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Does your life science business need specialist life science insurance?

The UK life sciences sector is fast-moving and operates across the globe which can leave you exposed to new risks and liabilities, often in unfamiliar places. 

Having a robust life science insurance solution in place is vital to building resilience against these risks.

But insurance is complicated enough for any business – and that’s before you add in the challenges of operating within the life science sector. 

Why is life science insurance different from other industries?

Insurance is essential for any business. Protecting your business from the risk of the financial impact of something happening is fundamental to planning for success. 

Risks range from physical, such as theft, flood, and fire, to liabilities including damage to third parties, cyber-attacks, and data security.

There’s also people risk to consider – how would your business function without a key individual and how do you attract and retain a talented team? 

Insurance can help you build resilience in all of these areas – and more.

But when it comes to companies in the life sciences industry, the risks can be far more complex and the solutions need to meet the specific exposures. 

Whilst a company operating in the life sciences industry will need the usual, legally required covers, there are often additional significant challenges, such as:

  • Clinical trials
  • Stock deterioration of R&D materials
  • Intellectual Property (IP) Infringement
  • Seeking funding and the associated investor requirements

Insurance coverage is often based on historical data such as sales, profit, etc. However, for life science businesses, there may be little precedent for the risks that have been identified.

What is specialist life science insurance?

There are few off-the-shelf insurance products that provide for science and technology-based businesses, so getting specialist advice and coverage is essential.

Many “standard” or “traditional” policies will not provide the scope of cover needed by life science businesses.  

By definition, specialist life science insurance is designed for companies that work within the sector.

Specialist life science insurance advisers speak your language, understand your business sector, and can help you identify the risks you face. 

How can life science insurance protect your business?

Any business with more than one employee (including a director and company secretary) is required by law to have employers’ liability insurance.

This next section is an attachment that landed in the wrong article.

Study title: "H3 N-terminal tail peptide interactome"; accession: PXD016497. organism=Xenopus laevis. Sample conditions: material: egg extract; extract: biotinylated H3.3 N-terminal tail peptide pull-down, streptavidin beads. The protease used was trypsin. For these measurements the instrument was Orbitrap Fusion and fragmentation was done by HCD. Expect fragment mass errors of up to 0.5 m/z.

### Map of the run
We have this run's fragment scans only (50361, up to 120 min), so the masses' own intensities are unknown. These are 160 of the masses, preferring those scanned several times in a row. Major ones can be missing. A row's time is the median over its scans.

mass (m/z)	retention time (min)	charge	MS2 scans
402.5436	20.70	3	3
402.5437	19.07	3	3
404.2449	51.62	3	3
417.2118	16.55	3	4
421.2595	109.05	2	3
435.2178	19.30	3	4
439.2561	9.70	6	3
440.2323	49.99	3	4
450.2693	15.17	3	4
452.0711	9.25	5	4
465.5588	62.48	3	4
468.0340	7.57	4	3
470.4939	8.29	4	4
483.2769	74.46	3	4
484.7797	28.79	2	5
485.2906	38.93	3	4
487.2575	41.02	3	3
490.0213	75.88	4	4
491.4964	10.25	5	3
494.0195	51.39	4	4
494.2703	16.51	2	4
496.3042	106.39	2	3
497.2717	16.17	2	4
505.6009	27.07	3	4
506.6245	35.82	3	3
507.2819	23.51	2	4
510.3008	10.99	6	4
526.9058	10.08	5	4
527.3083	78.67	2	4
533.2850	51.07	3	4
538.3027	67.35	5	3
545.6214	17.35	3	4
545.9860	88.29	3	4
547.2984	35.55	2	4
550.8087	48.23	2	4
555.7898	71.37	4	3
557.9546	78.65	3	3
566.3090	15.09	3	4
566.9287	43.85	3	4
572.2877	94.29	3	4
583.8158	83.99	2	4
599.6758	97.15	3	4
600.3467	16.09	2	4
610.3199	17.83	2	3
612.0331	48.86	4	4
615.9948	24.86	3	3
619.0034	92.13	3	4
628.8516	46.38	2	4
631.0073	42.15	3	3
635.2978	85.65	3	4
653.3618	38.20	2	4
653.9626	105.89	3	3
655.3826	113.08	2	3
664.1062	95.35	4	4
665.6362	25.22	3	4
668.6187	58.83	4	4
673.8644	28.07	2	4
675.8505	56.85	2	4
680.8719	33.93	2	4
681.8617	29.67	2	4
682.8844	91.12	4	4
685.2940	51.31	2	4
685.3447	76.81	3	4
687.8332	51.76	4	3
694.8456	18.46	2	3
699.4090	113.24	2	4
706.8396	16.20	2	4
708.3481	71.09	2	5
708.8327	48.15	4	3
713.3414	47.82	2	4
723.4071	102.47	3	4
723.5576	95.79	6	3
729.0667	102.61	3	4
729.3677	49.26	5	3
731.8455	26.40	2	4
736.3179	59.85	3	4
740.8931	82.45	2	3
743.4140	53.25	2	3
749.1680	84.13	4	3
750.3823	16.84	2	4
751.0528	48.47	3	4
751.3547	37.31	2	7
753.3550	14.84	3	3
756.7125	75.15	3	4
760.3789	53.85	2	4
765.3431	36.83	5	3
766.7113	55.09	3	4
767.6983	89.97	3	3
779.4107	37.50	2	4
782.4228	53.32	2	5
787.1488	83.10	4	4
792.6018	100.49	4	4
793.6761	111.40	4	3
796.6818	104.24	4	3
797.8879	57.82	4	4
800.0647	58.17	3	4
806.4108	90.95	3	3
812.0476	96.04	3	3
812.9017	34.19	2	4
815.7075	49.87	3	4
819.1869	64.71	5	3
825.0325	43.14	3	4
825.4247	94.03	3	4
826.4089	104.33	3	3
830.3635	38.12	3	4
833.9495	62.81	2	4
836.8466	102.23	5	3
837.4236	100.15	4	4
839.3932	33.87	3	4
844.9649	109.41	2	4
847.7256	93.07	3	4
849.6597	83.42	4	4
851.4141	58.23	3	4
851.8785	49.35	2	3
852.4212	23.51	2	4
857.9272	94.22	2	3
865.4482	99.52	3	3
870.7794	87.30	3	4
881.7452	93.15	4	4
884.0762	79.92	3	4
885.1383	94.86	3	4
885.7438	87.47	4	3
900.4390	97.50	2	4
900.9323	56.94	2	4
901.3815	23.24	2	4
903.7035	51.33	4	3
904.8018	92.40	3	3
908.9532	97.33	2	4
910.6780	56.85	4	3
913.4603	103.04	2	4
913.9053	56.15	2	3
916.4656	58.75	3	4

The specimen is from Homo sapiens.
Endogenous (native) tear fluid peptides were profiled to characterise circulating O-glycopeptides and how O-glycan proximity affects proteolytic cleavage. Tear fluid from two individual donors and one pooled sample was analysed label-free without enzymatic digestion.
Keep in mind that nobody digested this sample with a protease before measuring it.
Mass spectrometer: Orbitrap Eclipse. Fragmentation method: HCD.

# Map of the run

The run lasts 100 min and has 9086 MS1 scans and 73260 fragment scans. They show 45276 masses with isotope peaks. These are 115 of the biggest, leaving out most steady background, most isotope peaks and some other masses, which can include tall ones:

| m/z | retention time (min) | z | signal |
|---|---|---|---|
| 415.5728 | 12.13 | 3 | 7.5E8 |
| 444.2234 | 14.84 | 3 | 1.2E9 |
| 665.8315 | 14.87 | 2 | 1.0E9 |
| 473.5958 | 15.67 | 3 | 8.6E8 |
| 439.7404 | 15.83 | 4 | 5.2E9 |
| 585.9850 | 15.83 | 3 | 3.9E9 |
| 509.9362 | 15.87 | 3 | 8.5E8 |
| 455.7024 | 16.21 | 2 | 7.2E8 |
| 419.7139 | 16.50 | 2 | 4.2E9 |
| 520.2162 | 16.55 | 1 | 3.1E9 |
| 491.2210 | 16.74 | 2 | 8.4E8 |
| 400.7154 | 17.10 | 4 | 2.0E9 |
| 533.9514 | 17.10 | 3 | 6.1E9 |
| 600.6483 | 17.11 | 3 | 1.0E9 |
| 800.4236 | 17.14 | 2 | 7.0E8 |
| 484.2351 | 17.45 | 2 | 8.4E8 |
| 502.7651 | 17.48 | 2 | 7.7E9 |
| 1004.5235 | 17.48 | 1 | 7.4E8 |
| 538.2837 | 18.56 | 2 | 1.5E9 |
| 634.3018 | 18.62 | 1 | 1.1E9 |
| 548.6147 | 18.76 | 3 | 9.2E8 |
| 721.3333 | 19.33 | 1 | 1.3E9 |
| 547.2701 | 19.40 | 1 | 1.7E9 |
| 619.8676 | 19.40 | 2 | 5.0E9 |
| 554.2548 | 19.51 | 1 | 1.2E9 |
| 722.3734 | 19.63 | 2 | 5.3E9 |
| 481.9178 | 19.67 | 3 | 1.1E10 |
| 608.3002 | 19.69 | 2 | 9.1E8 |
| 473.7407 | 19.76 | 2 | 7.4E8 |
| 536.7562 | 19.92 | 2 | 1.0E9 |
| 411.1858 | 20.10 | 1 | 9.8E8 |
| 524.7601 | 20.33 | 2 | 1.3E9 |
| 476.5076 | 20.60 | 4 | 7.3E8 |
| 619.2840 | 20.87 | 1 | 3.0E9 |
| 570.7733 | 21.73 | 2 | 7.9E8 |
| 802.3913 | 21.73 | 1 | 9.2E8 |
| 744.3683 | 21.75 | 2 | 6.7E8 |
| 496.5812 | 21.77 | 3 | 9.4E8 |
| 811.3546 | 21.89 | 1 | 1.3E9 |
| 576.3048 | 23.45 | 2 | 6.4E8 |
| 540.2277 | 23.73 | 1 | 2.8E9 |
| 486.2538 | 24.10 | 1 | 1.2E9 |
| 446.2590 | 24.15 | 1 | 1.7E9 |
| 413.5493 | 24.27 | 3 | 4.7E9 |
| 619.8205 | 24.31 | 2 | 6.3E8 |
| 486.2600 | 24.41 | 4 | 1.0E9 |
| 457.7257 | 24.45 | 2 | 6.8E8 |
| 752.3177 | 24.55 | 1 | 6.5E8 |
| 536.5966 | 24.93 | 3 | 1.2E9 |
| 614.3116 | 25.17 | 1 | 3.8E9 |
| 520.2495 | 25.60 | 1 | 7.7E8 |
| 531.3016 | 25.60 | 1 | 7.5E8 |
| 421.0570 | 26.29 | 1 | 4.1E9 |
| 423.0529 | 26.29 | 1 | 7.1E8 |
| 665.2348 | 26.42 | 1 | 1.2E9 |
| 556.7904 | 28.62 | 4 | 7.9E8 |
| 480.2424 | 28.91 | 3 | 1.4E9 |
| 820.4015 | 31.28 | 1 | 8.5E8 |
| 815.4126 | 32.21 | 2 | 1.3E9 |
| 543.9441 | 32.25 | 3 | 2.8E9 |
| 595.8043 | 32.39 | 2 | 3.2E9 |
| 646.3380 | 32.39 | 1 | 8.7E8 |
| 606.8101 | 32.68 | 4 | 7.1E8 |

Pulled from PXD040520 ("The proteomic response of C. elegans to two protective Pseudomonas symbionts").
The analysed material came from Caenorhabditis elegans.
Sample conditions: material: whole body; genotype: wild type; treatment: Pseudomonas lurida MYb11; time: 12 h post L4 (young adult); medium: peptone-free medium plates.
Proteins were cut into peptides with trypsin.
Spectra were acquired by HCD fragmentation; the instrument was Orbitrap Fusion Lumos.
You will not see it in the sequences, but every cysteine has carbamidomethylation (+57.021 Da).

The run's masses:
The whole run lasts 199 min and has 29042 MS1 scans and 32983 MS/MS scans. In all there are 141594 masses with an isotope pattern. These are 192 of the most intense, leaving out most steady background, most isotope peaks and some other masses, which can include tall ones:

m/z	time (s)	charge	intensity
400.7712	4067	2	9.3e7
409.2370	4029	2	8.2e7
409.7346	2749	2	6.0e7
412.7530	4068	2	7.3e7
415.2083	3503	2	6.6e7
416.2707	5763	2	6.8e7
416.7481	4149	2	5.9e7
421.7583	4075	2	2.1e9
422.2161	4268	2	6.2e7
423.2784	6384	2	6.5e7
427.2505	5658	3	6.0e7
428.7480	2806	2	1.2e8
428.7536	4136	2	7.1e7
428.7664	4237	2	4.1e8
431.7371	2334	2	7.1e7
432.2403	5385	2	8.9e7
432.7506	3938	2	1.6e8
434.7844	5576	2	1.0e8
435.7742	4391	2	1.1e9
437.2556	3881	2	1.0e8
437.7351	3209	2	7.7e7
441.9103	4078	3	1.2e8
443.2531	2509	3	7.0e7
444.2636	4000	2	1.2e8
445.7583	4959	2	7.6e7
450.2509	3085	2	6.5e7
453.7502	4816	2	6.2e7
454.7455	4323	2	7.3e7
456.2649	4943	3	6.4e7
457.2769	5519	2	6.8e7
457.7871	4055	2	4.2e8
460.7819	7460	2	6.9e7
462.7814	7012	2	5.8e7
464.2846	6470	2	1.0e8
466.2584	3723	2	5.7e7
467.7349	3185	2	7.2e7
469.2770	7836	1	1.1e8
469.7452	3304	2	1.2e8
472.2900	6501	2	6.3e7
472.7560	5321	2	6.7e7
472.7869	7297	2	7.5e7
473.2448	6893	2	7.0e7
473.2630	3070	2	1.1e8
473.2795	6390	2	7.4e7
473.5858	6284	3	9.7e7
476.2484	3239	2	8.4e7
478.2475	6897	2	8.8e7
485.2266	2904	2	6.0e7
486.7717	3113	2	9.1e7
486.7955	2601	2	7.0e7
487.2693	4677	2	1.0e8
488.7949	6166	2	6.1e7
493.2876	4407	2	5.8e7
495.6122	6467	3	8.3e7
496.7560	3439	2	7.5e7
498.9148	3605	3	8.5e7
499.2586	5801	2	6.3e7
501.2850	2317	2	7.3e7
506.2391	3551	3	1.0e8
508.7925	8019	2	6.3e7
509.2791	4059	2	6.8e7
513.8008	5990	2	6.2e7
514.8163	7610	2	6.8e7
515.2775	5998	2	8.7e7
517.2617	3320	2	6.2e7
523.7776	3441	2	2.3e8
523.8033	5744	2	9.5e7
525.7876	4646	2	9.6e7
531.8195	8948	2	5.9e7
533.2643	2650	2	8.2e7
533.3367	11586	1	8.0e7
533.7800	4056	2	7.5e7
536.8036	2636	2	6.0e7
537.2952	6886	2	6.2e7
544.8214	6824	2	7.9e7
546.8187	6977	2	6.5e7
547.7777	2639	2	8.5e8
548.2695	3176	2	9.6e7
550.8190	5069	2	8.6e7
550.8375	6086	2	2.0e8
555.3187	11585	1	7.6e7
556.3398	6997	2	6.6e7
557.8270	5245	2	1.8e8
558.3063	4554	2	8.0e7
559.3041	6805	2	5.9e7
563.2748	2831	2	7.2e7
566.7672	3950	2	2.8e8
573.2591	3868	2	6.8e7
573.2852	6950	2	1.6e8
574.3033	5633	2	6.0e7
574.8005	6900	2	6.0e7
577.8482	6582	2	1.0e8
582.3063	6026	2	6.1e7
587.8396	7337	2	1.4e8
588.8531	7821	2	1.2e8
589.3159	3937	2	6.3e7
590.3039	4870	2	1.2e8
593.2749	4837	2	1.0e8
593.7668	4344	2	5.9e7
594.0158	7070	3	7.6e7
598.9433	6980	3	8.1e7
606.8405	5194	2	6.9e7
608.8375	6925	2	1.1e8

It is also likely that you’ll need public liability insurance and at some stage, product liability insurance.

Beyond these, the cover gets more specific to the sector. For life science start-ups, it is possible to arrange these via a package but even this is designed to meet the needs of this industry sector. 

Covers can include:

  • Directors’ & officers’ liability insurance (D&O) – usually required by investors.
  • Clinical trials liability insurance – protection against the cost of settlement or liability where a clinical research subject suffers an injury arising from participation in a trial.
  • Intellectual property insurance  (IP) – with the ongoing development of new medicines, medical devices and procedures, software, applications, and AI, it is crucial that fresh concepts and distinctive qualities be safeguarded.
  • Property insurance – protects your physical assets, including office and laboratory machinery and equipment, computers & data, stock, documents, lab books, prototypes and R&D materials, temperature-sensitive stock and mobile equipment.
  • Business interruption – protects your income streams where there’s an unexpected interruption to business operations. It can provide financial support for recurring R&D costs, revenue loss, profit loss, and other unforeseen costs.
  • Key person protection – another cover often required by investors, this is a life assurance policy that can support the company financially if a key individual, such as a director or the brains behind the science, were to die or suffer a critical illness.
  • Cyber and data risk – cyber insurance comes in all shapes and sizes. Cyber cover for life science business needs to be specific and can rarely be achieved by a standard or traditional policy.

Who needs specialist life science insurance?

The life sciences industry encompasses a variety of businesses ranging from biotech and bioinformatics to drug discovery and vaccine development as well as large pharmaceutical companies. 

The work carried out can include clinical trials, the design and manufacture of medical devices, Artificial Intelligence (AI), and the development of new health tech.